To me, the value of animal life and human life is not comparable. (Yes, I know humans are animals, too; unless I specify, you can be assured that I always use "animal" to mean non-human animal, or those aspects of biology which distinguish humans and non-humans from spinach or quartz. ) What I mean is that other things being equal, I would accept the immediate extinction of deer (or any non-human species) if it meant saving one human life, even for a moment.

Of course, things are not equal, and the extinction of even one species of deer would have a cost in human life, and an impact on ecosystems that would in turn have unknown, and largely negative, effects on humans. So, the pathologically absurd situation I posed above would at some point involve a dilemma in which human life could be balanced against human life.

But back in the real world, burgeoning deer populations spill over into areas occupied by people and their vehicles. Deer, lacking the evolutionary foresight to be constructed from sturdier materials, meet their inevitable end more quickly than either their Creator or we their predators would have liked. In the process they do a great amount of damage to property, and indeed, cost human lives.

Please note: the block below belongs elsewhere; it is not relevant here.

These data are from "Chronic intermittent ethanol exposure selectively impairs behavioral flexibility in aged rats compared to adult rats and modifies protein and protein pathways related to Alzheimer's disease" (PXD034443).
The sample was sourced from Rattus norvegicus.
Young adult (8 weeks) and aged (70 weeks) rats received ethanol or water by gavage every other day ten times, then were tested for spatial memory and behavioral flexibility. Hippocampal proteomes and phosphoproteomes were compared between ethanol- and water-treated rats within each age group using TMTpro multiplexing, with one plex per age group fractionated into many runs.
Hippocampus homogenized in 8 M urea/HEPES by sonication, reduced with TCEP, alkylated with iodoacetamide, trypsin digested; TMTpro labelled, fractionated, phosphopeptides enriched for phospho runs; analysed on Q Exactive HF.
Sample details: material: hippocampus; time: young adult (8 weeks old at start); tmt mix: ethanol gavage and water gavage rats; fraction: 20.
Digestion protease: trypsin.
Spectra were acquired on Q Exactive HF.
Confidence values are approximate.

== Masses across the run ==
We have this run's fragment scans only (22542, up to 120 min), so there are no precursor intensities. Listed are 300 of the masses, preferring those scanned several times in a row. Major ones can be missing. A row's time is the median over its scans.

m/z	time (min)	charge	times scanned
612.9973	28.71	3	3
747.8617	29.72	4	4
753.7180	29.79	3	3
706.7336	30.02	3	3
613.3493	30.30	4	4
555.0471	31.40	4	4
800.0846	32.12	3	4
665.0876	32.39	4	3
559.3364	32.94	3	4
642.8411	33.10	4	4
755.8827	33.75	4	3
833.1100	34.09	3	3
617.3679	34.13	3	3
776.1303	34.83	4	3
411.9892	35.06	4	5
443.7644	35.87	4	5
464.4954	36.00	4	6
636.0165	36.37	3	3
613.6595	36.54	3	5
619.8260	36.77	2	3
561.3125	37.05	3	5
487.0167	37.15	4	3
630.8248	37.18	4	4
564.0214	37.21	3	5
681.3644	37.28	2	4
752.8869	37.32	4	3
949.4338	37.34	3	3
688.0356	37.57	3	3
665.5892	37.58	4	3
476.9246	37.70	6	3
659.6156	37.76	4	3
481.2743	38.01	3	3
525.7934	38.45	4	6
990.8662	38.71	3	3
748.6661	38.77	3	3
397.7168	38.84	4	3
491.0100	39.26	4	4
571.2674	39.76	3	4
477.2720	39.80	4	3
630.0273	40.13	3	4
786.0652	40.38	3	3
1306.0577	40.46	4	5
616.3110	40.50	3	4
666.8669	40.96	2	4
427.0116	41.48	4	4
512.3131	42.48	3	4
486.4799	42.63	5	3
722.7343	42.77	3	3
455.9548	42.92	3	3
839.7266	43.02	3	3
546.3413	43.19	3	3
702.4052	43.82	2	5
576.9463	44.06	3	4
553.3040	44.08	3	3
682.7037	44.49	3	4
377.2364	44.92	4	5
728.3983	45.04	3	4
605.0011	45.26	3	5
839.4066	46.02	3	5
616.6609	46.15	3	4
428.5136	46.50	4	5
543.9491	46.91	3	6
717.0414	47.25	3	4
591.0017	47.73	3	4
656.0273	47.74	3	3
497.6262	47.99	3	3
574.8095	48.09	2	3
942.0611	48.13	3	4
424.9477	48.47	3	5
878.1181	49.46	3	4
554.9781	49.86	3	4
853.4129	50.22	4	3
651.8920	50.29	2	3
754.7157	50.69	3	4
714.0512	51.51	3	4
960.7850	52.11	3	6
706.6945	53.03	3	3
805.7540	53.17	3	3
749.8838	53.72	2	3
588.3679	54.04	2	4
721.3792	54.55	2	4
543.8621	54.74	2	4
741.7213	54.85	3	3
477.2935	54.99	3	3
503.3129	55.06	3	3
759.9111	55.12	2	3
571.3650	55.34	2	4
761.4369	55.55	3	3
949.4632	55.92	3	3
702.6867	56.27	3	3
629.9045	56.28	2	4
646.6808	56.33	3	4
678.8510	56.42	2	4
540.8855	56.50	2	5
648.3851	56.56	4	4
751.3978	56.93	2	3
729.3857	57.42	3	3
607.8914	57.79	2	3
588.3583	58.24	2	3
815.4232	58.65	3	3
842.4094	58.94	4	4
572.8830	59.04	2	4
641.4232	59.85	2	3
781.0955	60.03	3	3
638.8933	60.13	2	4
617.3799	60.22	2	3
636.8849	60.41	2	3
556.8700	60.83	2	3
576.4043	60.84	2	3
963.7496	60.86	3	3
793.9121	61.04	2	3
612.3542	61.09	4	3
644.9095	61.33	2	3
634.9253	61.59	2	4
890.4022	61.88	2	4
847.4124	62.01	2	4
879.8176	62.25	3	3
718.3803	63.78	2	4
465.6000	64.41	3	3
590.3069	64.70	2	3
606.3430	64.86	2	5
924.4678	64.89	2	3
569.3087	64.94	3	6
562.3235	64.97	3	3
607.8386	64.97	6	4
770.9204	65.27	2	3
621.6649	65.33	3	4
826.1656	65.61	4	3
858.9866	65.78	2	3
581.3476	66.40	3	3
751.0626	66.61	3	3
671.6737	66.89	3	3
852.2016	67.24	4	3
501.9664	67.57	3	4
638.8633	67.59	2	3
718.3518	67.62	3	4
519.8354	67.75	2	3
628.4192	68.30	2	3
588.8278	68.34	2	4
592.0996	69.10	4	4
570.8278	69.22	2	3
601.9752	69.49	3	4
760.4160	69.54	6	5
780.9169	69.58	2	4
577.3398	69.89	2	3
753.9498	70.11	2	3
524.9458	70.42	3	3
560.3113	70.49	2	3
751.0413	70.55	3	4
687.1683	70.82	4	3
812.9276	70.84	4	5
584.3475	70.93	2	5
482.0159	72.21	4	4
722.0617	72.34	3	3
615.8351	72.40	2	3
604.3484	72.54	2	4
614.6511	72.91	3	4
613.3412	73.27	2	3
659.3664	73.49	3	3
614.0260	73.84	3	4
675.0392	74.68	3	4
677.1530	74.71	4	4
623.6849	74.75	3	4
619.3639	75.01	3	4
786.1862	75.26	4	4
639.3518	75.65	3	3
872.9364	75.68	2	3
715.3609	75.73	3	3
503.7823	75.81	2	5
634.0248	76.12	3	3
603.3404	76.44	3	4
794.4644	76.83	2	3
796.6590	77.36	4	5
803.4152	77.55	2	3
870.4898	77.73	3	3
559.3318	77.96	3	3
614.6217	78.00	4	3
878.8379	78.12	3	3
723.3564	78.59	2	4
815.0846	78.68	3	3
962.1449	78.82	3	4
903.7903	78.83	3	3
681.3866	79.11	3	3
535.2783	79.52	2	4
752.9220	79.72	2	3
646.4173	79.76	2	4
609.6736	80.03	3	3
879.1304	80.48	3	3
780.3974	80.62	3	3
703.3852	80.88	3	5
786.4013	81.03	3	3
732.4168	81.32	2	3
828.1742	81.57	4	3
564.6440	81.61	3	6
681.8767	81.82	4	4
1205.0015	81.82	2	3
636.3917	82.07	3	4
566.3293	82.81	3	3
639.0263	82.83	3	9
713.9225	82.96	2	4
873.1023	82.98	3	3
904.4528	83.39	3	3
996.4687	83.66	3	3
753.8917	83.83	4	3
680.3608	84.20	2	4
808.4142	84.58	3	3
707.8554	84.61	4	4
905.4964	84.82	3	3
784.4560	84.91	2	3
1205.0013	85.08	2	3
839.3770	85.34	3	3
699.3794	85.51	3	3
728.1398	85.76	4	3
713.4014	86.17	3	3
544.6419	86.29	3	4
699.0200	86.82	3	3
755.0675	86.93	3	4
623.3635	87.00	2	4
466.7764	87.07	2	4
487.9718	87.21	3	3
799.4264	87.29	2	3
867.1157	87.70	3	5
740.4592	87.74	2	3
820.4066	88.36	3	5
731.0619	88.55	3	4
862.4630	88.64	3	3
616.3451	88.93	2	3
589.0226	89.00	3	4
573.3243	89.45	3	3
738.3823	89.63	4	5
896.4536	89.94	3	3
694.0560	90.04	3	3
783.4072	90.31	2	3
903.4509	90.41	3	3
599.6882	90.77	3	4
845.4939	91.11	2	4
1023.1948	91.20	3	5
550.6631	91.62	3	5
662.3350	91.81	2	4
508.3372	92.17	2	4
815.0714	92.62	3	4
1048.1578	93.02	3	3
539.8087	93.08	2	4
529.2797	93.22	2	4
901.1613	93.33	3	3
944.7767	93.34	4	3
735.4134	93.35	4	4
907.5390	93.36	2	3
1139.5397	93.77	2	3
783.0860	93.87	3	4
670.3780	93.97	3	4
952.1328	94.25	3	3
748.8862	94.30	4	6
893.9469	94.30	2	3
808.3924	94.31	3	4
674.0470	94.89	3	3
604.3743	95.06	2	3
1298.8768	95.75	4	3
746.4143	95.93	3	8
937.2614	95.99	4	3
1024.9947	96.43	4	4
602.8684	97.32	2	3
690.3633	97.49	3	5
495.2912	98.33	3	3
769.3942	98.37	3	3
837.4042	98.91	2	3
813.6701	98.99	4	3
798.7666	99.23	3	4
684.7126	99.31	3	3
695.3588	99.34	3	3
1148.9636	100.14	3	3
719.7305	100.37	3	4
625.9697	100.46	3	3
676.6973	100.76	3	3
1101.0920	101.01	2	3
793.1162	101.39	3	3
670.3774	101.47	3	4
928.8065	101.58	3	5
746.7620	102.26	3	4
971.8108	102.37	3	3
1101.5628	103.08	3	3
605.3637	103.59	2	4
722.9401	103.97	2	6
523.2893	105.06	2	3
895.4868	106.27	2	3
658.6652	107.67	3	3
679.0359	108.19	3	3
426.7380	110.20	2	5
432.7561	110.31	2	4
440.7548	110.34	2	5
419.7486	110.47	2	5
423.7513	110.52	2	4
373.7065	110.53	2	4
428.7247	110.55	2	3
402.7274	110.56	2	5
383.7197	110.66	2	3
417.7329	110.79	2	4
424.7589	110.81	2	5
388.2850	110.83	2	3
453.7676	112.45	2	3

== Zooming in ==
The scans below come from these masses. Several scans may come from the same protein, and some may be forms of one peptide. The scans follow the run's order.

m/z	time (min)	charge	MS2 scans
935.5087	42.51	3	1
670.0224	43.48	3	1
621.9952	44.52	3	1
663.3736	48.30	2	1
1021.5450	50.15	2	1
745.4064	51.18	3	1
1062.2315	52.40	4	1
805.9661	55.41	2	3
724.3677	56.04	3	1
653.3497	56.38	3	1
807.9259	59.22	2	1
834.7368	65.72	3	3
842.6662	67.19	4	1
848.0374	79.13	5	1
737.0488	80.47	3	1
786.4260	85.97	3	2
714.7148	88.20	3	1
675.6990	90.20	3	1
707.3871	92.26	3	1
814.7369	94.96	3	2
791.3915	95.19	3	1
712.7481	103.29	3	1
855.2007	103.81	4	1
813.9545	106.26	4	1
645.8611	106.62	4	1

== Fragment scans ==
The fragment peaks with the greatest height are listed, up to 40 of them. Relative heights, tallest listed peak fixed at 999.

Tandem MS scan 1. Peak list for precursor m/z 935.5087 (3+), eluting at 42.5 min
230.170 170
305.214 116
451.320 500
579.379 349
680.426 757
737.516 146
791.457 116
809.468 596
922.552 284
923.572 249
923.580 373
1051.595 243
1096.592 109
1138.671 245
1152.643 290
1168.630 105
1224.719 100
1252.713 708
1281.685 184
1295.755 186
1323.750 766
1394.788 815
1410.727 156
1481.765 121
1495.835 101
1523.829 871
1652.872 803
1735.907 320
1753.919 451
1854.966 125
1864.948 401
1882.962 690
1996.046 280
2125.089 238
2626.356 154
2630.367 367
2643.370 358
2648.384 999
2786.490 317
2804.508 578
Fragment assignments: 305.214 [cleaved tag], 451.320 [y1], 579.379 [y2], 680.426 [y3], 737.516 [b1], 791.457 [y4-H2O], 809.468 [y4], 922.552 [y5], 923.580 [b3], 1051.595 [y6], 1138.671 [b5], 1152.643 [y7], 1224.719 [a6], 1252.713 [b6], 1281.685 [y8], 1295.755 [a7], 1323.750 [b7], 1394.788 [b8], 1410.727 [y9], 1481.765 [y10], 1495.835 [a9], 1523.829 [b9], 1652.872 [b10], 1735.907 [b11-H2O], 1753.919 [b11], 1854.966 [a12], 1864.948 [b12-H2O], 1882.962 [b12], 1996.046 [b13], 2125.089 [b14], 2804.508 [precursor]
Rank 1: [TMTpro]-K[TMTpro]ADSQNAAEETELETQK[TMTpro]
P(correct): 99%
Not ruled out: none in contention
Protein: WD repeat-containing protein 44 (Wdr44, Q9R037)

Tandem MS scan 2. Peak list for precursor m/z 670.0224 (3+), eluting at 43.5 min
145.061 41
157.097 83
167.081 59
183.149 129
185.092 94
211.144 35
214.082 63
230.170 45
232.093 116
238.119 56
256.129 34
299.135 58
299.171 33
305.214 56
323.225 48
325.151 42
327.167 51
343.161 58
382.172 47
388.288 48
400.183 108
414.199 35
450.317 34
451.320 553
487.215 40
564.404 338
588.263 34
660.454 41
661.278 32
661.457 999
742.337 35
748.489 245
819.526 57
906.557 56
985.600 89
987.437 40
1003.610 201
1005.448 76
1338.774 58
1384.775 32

So the overabundance of deer, as well as their total absence, would be a net negative for humans. Deer are good, when their numbers are great enough to be stable but not so great as to cause problems for themselves (by the lack of food and space) or us (by trying to use ours).

But the animal rights crowd will have nothing of that, because they don't see the distinction between humans and animals. Despite efforts to deny it, the notion that non-humans have their own innate rights, rather than drawing their protection from our need to regulate our behavior, leads inexorably to devaluing humans. So instead of stopping at criticizing those who engage in the cruelty of dog-fighting or other ways to have fun hurting animals, they engender overpopulation, disease, and harm to the creatures they ostensibly wish to help.

Like all attempts to deny reality, attempting to keep people from using animals for food is doomed to failure.

Stay tuned here for more on lunactivists, their antics, and their intractable nature.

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Thursday, July 26, 2007

The Latest Protected Minority